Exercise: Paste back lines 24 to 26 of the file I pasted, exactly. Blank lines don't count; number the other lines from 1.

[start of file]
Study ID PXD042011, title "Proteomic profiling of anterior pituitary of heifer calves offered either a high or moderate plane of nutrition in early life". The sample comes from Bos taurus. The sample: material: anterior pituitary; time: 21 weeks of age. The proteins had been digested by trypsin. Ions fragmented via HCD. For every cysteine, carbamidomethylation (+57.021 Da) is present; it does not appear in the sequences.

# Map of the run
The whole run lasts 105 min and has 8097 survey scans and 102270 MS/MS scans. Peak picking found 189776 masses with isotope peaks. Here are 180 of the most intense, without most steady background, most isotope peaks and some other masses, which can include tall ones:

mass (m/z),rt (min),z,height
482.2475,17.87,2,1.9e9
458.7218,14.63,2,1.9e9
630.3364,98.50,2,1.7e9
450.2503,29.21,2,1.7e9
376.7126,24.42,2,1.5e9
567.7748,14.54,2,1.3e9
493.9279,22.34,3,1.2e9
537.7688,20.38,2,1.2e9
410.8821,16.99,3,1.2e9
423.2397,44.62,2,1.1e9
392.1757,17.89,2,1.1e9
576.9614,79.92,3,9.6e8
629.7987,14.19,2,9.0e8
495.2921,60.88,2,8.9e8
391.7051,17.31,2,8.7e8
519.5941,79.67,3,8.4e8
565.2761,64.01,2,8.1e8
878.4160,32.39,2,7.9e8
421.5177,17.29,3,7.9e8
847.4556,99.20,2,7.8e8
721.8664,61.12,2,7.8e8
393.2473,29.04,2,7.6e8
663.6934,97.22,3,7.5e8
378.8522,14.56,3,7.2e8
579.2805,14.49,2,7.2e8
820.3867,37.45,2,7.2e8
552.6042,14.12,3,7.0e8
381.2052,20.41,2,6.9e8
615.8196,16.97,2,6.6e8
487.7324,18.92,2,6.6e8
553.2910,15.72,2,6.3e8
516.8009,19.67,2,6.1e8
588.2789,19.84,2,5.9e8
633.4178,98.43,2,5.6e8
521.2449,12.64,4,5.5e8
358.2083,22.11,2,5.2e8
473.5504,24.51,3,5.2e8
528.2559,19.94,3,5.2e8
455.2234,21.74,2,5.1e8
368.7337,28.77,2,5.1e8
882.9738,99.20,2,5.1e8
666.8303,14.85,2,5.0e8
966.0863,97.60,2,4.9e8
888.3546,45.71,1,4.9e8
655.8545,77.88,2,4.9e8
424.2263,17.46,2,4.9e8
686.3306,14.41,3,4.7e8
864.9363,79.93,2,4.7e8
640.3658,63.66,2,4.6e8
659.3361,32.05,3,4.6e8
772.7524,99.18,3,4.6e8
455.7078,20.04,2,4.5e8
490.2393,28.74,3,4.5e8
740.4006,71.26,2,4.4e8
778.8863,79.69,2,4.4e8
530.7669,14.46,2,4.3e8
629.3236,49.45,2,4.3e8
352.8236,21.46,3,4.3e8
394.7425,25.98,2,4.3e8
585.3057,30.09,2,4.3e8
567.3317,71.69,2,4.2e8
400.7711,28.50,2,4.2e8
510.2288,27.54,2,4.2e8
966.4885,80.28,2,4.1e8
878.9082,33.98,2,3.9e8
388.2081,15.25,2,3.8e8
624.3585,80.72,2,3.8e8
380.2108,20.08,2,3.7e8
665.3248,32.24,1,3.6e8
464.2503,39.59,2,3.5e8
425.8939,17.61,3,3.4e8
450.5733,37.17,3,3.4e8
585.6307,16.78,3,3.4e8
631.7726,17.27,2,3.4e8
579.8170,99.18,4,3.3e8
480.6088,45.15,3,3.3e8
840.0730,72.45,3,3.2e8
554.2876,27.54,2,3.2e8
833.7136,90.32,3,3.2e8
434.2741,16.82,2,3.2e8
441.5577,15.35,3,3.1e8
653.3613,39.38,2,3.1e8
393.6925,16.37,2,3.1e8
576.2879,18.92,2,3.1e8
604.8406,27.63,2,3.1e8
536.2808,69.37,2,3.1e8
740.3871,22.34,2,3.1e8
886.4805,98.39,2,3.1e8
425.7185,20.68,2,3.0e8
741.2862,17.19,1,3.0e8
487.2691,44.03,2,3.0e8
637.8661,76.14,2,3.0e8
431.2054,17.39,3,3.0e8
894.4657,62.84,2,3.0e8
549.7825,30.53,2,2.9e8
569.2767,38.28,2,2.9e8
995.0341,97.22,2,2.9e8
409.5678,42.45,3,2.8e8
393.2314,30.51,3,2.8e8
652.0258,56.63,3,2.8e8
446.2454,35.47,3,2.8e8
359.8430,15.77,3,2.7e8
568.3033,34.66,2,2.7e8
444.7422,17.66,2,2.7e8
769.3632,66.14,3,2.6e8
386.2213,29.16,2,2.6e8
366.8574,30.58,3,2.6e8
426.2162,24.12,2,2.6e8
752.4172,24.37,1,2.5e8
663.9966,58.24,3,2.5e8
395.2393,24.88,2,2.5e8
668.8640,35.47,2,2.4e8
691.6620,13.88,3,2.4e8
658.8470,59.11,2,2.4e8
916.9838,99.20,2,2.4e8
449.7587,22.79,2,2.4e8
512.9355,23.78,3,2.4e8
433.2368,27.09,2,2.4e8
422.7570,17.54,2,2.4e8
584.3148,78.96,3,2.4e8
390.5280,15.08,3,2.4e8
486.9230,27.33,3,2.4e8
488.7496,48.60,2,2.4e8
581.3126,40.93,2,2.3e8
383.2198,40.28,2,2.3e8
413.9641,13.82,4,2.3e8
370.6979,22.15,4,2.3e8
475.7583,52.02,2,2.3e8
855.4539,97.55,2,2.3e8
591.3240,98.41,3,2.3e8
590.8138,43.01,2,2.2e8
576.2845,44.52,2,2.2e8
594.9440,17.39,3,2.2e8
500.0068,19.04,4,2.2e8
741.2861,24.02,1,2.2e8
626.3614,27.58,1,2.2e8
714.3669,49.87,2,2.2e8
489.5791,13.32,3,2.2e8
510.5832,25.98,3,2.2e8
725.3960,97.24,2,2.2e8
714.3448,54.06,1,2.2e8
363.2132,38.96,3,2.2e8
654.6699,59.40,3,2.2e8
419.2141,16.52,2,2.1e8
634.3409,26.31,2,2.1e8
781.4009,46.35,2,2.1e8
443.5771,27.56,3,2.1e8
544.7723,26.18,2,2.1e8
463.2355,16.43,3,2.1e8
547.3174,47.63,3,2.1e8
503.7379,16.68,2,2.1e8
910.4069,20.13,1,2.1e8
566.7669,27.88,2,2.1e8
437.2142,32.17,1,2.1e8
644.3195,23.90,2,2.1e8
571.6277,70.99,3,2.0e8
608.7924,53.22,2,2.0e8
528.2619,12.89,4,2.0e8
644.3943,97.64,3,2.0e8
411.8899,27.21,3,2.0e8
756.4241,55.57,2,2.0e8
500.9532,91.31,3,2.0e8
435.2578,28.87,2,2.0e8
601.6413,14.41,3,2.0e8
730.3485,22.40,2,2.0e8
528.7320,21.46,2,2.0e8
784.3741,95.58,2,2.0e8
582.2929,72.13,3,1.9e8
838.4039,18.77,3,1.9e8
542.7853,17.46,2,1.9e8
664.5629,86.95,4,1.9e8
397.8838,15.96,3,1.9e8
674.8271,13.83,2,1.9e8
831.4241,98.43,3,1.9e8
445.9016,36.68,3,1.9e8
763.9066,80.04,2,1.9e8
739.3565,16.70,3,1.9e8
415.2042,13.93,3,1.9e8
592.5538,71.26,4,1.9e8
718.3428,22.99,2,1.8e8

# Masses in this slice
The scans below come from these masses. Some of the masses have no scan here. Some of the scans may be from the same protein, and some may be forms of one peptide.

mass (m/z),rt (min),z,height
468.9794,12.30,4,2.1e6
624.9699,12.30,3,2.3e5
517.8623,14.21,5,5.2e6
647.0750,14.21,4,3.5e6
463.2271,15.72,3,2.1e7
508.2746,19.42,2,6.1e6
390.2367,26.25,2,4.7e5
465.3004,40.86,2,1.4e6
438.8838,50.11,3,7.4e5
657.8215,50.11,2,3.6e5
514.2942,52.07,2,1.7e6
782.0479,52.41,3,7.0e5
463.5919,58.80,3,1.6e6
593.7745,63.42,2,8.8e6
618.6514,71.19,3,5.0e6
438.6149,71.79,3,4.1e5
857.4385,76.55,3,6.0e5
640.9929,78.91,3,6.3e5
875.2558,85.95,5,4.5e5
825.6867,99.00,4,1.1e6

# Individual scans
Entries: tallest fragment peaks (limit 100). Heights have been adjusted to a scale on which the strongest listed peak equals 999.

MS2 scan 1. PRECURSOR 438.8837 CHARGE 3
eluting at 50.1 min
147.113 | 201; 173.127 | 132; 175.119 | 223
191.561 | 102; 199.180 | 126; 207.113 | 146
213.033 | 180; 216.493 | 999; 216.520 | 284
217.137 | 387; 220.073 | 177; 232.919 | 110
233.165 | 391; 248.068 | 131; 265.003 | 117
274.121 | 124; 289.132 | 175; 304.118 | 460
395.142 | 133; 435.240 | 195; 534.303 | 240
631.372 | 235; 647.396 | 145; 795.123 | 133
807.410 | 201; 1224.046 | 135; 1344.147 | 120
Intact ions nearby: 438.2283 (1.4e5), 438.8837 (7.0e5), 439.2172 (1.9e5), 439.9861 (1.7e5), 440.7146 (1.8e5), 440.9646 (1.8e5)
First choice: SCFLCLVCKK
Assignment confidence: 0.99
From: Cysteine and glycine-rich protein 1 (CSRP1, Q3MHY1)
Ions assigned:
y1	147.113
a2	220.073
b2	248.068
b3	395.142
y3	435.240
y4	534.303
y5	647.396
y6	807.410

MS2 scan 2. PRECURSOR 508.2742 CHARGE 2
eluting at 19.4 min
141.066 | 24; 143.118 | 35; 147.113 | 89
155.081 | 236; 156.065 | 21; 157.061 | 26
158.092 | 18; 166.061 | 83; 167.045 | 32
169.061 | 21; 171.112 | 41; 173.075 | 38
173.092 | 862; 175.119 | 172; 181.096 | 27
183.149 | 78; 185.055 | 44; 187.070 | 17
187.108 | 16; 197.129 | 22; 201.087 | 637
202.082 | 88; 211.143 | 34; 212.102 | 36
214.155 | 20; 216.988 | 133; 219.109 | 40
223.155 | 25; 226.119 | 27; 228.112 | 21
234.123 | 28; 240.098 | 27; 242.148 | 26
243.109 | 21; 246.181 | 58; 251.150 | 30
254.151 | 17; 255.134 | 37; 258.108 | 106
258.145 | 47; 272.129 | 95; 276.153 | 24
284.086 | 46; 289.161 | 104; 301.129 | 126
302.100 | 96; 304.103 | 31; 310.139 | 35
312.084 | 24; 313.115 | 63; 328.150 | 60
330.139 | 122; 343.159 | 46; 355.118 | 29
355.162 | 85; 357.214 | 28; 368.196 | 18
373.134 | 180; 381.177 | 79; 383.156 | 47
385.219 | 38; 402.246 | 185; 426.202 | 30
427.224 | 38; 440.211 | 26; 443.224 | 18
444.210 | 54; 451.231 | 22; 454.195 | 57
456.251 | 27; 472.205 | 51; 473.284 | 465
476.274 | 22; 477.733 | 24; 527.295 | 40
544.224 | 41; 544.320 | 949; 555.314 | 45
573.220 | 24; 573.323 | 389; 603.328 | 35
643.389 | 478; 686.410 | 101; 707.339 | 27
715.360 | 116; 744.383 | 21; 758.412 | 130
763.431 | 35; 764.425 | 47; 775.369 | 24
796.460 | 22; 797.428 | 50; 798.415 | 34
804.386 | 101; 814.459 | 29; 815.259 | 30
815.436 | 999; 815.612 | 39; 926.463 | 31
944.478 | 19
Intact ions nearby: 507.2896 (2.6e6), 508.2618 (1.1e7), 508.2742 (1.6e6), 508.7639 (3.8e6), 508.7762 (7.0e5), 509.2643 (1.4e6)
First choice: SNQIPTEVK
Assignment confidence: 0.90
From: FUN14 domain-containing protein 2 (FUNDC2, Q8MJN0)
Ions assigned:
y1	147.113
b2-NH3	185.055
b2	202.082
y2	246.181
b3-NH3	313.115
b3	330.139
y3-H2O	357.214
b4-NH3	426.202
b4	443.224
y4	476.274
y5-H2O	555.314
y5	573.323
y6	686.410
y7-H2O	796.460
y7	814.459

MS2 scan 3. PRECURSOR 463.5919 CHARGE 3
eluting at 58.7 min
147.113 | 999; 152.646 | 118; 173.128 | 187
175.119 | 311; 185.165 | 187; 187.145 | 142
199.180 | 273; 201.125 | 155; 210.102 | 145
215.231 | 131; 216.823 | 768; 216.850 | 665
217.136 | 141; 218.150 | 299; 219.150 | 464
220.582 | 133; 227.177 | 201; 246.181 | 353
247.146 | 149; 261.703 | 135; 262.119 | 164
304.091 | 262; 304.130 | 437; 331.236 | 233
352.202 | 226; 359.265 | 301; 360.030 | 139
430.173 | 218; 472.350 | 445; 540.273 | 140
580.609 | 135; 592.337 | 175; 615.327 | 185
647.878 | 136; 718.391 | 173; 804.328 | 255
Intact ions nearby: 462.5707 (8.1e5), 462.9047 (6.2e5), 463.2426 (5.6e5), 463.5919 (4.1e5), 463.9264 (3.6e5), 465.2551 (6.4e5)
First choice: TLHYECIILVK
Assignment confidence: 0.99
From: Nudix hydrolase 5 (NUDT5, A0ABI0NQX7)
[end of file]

847.4556,99.20,2,7.8e8
721.8664,61.12,2,7.8e8
393.2473,29.04,2,7.6e8